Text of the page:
Data relating to the CAD models is communicated from the web server to the 3D PartStream server. A process is utilized that allows for a CAD model to be uniquely identified by only the series name for the model, the parameter names associated with that series, and the corresponding parameter values. This process allows the 3D PartStream sever to re-configure the CAD model in a flexible manner. Of course, this same method could be used to dynamically configure models that were located on any computer, not only a 3D PartStream server, and such a computer could be accessed by any means, not only XML formatted network requests.
 The details of the process for identifying a CAD model using only series name for the model, the parameter names associated with that series, and the corresponding parameter values will now be described in detail. First, it is helpful to explain how CAD models are normally identified. A variety of CAD/CAM software packages are available, and they will be well known to those skilled in the art. For purposes of illustration, the descriptions contained herein will be limited to the SolidWorks CAD package. However, this choice is illustrative, and is not intended to limit the present invention in any way.
 Turning to FIG. 10, a CAD model 1001 of the part represented by a part number 101 equal to CQ2D63-100D is shown. Models consist of parts arranged into an assembly. Illustrative CAD model 1001 comprises the following parts: cylinder tube 1002, piston rod 1004, and rear clevis 1006.
 In SolidWorks terminology, a part is made up of features. Each feature is composed of a sketch, which is created on a 2D plane transformed into a 3D entity via an operation, such as extruding, revolving, a revolved cut, or an extruded cut. The sketch is assigned specific dimensions between various sketch elements. The sketch elements may also be assigned specific constraints, such as symmetry about a centerline. These constraints allow the sketch to update in a predictable manner when dimensional values are changed. One skilled in the art will be familiar with how these types of assemblies are typically created.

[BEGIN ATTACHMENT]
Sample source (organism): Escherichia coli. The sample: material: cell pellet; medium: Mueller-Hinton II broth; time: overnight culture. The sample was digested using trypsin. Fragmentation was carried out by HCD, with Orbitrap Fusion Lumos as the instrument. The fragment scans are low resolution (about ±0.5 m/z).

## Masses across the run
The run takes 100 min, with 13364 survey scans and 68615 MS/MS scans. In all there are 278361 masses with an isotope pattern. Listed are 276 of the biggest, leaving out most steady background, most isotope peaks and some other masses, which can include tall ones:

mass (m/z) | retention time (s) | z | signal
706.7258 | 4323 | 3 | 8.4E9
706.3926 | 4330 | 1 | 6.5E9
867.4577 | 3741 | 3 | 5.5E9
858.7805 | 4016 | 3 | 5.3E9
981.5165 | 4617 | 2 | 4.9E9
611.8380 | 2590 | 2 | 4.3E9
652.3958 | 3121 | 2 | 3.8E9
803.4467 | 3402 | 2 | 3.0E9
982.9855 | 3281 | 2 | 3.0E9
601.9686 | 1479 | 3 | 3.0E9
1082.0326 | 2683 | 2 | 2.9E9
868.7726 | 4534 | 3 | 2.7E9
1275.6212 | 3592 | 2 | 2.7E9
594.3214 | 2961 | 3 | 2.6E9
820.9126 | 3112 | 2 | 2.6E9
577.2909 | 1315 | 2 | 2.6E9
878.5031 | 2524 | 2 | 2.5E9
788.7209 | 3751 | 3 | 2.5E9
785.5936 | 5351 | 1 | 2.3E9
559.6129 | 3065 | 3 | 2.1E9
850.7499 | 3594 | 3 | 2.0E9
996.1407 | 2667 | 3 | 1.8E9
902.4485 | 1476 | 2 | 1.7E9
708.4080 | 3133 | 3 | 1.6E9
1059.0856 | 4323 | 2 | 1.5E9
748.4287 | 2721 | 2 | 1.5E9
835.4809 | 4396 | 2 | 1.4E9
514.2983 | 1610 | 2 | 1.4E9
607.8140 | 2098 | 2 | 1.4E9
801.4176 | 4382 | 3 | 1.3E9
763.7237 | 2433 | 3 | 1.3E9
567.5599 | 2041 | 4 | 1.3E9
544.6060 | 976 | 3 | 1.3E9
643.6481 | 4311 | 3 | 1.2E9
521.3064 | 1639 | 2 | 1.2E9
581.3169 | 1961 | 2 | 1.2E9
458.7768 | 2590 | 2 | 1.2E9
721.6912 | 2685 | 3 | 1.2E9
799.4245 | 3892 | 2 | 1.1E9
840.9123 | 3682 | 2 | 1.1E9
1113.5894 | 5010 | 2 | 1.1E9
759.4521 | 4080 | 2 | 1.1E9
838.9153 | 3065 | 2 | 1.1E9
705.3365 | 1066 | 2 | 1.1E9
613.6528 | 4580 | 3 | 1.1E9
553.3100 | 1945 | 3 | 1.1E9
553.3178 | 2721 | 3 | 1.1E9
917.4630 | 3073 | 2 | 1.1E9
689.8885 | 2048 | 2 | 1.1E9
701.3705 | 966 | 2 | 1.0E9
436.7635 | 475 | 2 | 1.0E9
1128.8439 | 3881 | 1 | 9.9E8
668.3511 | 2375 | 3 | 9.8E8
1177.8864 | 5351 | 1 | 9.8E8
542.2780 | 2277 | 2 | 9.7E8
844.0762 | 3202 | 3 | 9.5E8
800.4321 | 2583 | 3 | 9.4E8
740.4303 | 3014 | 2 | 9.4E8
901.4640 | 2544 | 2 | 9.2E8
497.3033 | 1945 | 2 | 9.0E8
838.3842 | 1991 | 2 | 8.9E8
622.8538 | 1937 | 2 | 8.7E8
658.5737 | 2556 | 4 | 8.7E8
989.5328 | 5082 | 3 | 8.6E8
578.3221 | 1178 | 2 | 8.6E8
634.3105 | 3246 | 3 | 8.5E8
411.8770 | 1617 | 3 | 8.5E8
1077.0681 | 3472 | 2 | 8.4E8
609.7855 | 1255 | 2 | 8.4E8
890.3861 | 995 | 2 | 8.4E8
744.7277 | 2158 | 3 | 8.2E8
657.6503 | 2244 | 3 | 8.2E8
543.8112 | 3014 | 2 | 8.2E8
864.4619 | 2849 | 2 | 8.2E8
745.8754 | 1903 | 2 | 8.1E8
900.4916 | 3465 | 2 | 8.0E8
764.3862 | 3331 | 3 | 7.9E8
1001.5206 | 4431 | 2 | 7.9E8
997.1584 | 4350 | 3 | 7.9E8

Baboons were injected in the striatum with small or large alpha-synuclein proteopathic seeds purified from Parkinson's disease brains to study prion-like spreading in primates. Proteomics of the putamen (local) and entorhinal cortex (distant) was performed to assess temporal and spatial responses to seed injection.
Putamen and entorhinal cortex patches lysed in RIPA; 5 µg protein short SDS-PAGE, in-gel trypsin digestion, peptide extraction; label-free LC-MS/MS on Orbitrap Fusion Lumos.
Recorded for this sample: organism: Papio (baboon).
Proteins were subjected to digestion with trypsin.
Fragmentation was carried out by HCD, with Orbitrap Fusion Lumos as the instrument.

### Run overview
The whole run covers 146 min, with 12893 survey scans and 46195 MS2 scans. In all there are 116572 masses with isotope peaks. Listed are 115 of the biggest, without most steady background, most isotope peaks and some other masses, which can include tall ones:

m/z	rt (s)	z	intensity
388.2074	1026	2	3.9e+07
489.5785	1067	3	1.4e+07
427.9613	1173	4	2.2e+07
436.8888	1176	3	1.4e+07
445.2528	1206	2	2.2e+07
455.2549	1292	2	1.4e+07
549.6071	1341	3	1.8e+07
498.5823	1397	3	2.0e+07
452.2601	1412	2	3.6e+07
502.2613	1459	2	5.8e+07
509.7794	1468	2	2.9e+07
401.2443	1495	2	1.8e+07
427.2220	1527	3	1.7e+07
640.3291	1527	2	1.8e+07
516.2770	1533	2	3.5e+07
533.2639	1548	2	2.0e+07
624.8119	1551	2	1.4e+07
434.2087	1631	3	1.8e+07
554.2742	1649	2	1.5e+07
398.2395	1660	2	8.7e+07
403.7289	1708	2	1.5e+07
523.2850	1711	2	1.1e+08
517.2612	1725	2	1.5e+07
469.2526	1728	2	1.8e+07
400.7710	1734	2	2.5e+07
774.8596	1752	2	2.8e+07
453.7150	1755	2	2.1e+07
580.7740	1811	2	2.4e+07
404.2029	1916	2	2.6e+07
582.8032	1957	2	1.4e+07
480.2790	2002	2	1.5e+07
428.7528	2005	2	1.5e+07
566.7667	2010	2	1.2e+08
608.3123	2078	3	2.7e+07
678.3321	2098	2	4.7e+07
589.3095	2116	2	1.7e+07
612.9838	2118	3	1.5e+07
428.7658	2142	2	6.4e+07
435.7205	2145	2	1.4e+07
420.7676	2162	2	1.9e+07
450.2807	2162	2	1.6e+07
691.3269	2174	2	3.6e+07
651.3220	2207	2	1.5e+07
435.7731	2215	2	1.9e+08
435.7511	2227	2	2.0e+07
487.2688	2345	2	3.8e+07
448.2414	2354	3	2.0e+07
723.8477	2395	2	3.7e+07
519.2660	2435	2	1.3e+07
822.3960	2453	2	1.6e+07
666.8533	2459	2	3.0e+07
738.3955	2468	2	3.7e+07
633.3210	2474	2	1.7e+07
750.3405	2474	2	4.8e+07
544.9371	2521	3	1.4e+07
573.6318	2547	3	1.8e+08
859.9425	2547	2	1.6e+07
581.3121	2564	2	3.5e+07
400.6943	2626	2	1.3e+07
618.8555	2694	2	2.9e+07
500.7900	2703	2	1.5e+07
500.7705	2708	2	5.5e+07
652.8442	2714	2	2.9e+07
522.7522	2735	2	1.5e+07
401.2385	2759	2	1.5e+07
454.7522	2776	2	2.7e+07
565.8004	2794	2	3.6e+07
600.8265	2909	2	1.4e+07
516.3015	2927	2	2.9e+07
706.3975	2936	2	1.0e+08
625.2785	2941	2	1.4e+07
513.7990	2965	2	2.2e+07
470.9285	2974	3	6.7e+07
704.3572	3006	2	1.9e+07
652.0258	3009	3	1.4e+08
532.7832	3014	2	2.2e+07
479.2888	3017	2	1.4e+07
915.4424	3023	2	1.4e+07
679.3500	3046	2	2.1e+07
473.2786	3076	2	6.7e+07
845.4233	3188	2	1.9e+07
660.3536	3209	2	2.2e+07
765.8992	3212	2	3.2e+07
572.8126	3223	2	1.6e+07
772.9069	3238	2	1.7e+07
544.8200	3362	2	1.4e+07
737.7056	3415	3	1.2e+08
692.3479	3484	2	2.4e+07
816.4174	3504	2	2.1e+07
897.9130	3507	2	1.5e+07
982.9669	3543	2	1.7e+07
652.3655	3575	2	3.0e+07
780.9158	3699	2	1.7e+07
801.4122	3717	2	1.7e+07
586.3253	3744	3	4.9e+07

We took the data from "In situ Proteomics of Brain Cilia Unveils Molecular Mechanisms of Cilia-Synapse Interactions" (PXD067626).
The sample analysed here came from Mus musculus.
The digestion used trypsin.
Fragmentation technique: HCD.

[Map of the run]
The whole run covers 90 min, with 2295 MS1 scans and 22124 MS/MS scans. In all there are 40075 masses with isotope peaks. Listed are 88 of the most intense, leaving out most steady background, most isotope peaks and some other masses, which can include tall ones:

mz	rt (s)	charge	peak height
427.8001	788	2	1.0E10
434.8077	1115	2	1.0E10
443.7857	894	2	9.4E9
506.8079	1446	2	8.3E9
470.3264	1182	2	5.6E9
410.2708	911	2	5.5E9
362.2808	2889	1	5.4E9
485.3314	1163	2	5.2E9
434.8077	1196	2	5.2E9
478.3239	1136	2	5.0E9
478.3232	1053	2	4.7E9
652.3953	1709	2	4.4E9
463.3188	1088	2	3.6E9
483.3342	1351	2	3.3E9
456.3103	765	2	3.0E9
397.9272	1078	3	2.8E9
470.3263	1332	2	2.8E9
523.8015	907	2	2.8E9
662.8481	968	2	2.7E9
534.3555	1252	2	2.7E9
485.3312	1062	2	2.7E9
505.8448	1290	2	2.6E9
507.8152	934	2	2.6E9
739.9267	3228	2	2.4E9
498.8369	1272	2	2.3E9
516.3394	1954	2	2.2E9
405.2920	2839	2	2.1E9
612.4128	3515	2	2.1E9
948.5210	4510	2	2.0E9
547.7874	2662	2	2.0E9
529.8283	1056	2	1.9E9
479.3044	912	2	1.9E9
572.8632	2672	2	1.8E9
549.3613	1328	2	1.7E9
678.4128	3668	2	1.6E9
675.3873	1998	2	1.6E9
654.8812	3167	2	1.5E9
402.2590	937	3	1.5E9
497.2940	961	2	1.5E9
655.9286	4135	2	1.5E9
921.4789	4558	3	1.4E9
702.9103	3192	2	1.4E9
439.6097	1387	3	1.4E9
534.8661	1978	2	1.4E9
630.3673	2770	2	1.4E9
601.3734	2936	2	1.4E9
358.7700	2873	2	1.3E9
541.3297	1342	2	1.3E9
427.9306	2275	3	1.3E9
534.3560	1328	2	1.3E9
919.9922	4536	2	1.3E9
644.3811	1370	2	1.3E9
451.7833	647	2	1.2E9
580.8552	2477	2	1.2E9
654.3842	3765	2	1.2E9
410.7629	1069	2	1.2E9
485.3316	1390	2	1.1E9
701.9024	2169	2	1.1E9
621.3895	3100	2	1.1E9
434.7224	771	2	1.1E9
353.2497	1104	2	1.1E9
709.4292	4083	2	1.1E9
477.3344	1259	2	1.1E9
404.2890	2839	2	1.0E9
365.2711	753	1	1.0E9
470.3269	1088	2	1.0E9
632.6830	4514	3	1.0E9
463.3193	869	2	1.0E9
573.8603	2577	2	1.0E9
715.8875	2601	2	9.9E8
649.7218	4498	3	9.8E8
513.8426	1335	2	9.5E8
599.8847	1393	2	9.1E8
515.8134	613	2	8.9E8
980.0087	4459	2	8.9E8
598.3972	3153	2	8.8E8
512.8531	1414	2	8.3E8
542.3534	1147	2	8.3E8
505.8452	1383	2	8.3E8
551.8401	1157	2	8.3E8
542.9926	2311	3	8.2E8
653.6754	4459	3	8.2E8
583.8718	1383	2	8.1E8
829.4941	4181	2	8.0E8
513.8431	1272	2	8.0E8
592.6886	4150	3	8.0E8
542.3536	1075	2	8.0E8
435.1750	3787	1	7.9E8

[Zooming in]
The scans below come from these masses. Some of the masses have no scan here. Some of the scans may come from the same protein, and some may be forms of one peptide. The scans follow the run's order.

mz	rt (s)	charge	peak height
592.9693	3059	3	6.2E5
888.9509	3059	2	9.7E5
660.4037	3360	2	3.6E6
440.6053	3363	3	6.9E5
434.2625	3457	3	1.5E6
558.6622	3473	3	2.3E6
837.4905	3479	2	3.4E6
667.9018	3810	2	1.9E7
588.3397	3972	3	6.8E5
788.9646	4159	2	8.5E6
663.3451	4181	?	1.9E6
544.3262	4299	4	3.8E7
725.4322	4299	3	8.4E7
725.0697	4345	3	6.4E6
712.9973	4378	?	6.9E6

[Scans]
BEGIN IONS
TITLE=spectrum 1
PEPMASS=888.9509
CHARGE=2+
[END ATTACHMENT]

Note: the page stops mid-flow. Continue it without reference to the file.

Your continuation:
Once a first instance of a part is created, it can also be made to have additional sizes or configurations. SolidWorks uses a Design Table, which is a linked Excel Spreadsheet, to convey the data for each of the different variations or configurations. Each configuration consists of a row in the design table that specifies the dimensional values for that particular configuration, and also specifies the state of various features, including whether that feature is “on” (unsuppressed) or “off” (suppressed).
 For example, consider the creation of a simple feature, a cylinder having rectilinear form. The rectangular shape can be defined in terms of length, width, and height. First, the user creates a sketch 1100, as shown in FIG. 11. Next, the user defines the height 1102 and width 1104 of the part. Finally, the user extrudes the 2D sketch to a specific length 1106, as shown in FIG. 12. These three dimensions define the basic feature 1300 for the cylinder, which is shown in FIG. 13.
 This feature can be modified by adding another feature, such as a cylindrical cut 1400. This feature can be defined using two conditions, and two dimensions. The first condition is that we want the cylindrical cut 1400 to start on the face 1402 of the cylinder. The second condition is that we want the circle to be centered on the face 1402 of the cylinder. The two dimensions needed are the diameter of the circle 1404, and the length 1406 of the cut. Shown in FIG. 14 is the completed model 1410 of one instance of a cylinder block, which comprises five dimensions and two features.